For many years, training in the corporate world has been largely the same. On-the-job learning generally involved apprenticeships, classes, manuals, mentoring and conferences. All are resource-intensive and time-consuming ways to learn new skills, but they work. However, the workforce is changing, and millennial employees are fast becoming the largest cohort in the workplace. These individuals typically learn in different ways and for different reasons than their predecessors.
According to a Quantum Workplace study, millennials rate professional growth and career development opportunities as the No. 1 factor in choosing to stay at a company. Therefore, having a robust, responsive training system that meets the needs and expectations of younger employees is imperative.
Cutting-edge companies are now leveraging emerging methods of corporate training to keep their workers engaged, creating better-prepared employees in less time.
With the spread of the Internet and all of the various technologies associated with it has come the rise of a new type of learning. eLearning generally comes in the form of online classes with unlimited registration and Web-friendly features. The materials are contained in the cloud and accessible to all, classes are taught via videoconferencing and coursework is submitted via the Internet.
This type of learning is already a big market. In fact, the Tribune Express noted that online course provider Coursera has as many as a quarter of a million students in its most popular courses. Companies can leverage these types of classes to educate many workers at once, especially if these learners are all in different locations. Gone are the days when employees had to take a week off work to go to a conference and learn something new - now the conference comes to them.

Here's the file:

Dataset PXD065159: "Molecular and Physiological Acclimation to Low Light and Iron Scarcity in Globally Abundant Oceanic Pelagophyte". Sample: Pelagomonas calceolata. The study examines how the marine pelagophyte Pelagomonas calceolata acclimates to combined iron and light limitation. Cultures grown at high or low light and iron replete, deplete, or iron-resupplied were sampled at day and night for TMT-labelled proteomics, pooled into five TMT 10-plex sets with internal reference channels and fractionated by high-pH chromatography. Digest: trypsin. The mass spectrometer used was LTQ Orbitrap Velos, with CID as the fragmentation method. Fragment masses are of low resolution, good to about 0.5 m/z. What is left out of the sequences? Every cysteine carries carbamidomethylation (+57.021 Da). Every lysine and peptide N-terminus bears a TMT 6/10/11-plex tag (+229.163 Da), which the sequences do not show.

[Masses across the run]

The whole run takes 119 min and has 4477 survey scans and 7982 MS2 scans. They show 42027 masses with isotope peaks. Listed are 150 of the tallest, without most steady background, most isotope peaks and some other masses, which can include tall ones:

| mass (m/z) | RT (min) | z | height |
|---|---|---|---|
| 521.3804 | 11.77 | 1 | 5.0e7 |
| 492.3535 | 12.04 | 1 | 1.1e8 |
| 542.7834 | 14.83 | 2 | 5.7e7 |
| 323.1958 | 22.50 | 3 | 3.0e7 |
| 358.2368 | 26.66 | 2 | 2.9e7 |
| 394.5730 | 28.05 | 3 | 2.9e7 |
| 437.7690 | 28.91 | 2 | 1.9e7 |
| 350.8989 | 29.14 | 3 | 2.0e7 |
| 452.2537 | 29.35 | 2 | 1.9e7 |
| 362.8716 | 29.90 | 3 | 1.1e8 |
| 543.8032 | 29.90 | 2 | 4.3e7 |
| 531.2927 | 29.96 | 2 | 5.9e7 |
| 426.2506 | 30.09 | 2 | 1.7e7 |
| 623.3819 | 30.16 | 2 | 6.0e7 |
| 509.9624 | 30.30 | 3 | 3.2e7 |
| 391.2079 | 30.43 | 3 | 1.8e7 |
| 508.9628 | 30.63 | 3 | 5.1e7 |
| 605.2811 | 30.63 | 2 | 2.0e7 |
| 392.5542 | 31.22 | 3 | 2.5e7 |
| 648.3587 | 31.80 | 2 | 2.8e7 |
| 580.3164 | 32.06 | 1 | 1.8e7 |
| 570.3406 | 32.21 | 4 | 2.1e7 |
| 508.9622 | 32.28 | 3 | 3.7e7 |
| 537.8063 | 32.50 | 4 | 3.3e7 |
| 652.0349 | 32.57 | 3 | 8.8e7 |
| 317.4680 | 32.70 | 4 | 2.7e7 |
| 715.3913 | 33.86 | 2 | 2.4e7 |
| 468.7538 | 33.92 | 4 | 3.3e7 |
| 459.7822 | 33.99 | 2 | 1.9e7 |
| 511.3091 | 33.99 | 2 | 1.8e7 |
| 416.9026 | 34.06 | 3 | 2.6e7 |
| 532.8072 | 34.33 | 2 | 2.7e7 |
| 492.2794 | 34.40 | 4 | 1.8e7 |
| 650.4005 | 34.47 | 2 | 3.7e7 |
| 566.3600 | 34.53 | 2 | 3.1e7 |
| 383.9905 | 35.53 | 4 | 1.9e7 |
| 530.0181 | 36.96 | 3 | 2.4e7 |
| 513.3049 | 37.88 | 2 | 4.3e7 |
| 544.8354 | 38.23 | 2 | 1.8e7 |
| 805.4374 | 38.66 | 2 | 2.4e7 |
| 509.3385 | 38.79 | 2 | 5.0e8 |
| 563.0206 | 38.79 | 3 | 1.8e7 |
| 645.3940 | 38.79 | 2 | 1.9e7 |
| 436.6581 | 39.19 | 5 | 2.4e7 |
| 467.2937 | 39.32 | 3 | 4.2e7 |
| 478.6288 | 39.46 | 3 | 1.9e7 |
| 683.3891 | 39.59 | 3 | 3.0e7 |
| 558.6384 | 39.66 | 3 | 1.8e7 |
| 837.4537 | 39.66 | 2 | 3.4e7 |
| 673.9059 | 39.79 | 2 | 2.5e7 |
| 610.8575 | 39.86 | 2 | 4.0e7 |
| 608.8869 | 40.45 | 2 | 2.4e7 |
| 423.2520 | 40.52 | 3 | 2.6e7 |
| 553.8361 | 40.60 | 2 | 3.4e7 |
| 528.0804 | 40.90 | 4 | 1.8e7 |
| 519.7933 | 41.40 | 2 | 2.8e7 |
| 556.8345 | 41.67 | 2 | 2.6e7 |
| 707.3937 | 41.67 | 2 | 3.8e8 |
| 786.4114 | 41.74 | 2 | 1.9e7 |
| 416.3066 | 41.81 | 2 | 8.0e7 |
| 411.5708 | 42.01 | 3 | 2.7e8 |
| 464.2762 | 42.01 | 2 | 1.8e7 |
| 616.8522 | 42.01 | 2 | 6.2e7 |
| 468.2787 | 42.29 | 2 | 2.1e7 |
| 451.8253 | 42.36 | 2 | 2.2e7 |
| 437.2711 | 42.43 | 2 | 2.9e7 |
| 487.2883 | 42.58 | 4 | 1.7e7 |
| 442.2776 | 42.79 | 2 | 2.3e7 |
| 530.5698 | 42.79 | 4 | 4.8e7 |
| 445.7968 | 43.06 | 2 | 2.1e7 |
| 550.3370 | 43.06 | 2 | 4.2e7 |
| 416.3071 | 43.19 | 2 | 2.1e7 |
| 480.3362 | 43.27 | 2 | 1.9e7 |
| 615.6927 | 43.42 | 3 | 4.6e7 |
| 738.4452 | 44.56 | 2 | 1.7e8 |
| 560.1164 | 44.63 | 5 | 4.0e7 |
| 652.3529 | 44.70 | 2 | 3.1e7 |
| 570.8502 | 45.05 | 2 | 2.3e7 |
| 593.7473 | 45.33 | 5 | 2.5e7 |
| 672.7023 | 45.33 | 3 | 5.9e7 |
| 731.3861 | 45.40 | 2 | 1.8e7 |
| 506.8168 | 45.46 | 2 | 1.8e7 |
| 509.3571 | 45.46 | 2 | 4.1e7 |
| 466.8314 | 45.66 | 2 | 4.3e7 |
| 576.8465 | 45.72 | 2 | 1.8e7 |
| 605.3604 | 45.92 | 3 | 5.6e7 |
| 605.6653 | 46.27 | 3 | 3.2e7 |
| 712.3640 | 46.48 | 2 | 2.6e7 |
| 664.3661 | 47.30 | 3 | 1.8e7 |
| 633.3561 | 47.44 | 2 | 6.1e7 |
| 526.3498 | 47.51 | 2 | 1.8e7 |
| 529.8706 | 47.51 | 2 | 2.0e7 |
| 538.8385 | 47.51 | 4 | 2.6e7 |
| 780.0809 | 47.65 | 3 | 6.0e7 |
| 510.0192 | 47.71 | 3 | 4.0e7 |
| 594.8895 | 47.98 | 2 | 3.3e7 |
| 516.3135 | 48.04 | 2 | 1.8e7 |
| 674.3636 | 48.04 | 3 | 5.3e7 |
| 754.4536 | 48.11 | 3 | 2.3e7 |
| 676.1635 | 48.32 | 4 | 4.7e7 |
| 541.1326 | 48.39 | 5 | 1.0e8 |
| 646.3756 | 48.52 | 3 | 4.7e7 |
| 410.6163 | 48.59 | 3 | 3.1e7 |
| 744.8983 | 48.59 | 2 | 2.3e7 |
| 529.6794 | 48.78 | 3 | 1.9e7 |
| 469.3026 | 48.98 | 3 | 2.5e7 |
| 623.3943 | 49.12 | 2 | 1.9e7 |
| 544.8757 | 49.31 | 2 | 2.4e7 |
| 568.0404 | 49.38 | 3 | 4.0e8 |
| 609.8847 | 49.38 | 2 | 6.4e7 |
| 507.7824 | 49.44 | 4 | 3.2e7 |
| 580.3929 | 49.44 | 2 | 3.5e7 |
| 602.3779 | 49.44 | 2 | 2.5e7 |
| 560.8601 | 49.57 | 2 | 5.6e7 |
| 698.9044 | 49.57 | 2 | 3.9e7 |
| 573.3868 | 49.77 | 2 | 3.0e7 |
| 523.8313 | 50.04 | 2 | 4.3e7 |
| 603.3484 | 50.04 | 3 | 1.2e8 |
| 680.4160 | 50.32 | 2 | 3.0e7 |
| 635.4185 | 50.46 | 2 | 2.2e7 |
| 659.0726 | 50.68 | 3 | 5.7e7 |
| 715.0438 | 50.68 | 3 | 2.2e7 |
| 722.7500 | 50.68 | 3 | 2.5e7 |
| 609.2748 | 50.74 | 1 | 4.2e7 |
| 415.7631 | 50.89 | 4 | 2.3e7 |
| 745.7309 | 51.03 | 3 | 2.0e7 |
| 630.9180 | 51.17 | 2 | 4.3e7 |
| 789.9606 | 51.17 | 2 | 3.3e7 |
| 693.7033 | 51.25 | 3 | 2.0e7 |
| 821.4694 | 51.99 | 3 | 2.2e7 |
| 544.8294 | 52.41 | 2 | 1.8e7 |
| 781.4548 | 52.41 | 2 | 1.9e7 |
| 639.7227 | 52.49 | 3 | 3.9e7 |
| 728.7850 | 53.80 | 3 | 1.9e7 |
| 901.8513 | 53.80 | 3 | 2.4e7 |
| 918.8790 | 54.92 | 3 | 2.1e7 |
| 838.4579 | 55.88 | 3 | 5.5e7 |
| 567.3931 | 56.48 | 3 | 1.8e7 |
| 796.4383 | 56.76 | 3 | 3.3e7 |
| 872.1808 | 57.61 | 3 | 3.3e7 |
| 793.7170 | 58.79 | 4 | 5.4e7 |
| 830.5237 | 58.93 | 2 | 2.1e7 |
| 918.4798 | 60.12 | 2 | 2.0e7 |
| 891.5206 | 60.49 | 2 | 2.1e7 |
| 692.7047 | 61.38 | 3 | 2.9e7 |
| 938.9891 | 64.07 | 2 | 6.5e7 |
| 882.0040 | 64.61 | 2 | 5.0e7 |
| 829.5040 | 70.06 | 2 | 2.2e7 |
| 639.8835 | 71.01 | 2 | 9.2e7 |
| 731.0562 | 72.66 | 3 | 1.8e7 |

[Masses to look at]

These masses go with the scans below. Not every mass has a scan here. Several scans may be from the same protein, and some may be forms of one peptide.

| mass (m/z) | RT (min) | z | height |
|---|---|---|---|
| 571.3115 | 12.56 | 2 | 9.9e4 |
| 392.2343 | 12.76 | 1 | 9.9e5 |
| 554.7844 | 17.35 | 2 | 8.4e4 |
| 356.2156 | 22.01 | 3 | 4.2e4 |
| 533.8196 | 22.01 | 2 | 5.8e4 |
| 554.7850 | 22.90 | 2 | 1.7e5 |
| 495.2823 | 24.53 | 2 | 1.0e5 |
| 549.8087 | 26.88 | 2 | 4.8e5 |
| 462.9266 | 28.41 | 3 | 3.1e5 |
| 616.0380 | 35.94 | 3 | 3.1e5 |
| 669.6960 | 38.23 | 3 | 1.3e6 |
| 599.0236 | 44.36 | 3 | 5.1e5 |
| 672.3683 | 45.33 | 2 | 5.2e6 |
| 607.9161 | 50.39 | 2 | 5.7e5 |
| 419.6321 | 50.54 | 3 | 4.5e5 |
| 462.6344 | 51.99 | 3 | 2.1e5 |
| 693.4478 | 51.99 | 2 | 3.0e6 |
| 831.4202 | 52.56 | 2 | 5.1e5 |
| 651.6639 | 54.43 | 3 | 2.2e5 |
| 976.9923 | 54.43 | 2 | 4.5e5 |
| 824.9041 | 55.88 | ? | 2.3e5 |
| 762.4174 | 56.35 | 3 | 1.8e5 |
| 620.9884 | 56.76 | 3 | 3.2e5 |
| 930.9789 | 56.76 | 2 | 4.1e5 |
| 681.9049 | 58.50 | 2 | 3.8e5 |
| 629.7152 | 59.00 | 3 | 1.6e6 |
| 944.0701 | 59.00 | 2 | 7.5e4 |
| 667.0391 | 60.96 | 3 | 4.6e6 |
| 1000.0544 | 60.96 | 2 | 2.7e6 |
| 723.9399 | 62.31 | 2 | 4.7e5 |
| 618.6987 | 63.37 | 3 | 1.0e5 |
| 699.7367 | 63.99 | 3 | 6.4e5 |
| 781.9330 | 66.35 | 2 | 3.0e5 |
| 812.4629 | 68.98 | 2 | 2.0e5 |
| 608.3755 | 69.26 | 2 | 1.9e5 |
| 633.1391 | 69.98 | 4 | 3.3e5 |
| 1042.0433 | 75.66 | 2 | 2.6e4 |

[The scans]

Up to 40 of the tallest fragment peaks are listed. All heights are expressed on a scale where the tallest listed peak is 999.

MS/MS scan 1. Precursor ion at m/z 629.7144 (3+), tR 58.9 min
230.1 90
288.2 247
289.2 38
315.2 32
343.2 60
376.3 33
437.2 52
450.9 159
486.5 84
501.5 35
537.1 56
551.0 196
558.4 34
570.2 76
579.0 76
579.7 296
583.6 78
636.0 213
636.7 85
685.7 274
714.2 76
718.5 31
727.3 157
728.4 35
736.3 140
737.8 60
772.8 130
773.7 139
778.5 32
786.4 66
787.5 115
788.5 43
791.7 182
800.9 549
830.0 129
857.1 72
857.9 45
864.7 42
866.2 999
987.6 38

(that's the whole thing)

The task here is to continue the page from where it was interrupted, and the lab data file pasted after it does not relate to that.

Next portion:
Designed to leverage the ubiquity of smartphones and other handheld pieces of technology, mobile learning consists of classwork consumed on mobile devices. Courses are designed in smaller segments with visuals and other interactive elements created to be seen and used on a screen no larger than a phone's. This form of learning is tapping into a growing trend. According to an infographic by Its Learning, 80 percent of people in the United States will own a smartphone by 2017.
By creating learning content that can be viewed on a phone, a company makes its training material much more convenient for its employees to access. The distinct style of mobile learning means it allows workers to drop in and out of coursework when their schedules allow. Learners can do their classwork between meetings, at lunch or while taking the train home after work. This flexibility is the greatest benefit of mobile learning.
Wrapped up in the concept of eLearning and mobile learning is the self-descriptively named microlearning. The idea is that information is presented to the learner in small, discrete course chunks that focus on just one major idea and take no more than 10 minutes to complete. Video is an especially popular medium for microlearning, but other formats such as quizzes and blogs are also used extensively.
Millennials have an incredibly short attention span - in fact, a Microsoft report found that the average attention span is down to just eight seconds. This makes microlearning a preferable method of educating a young workforce, as the short bursts of information mesh well with the limited amount of time an average worker will spend focusing.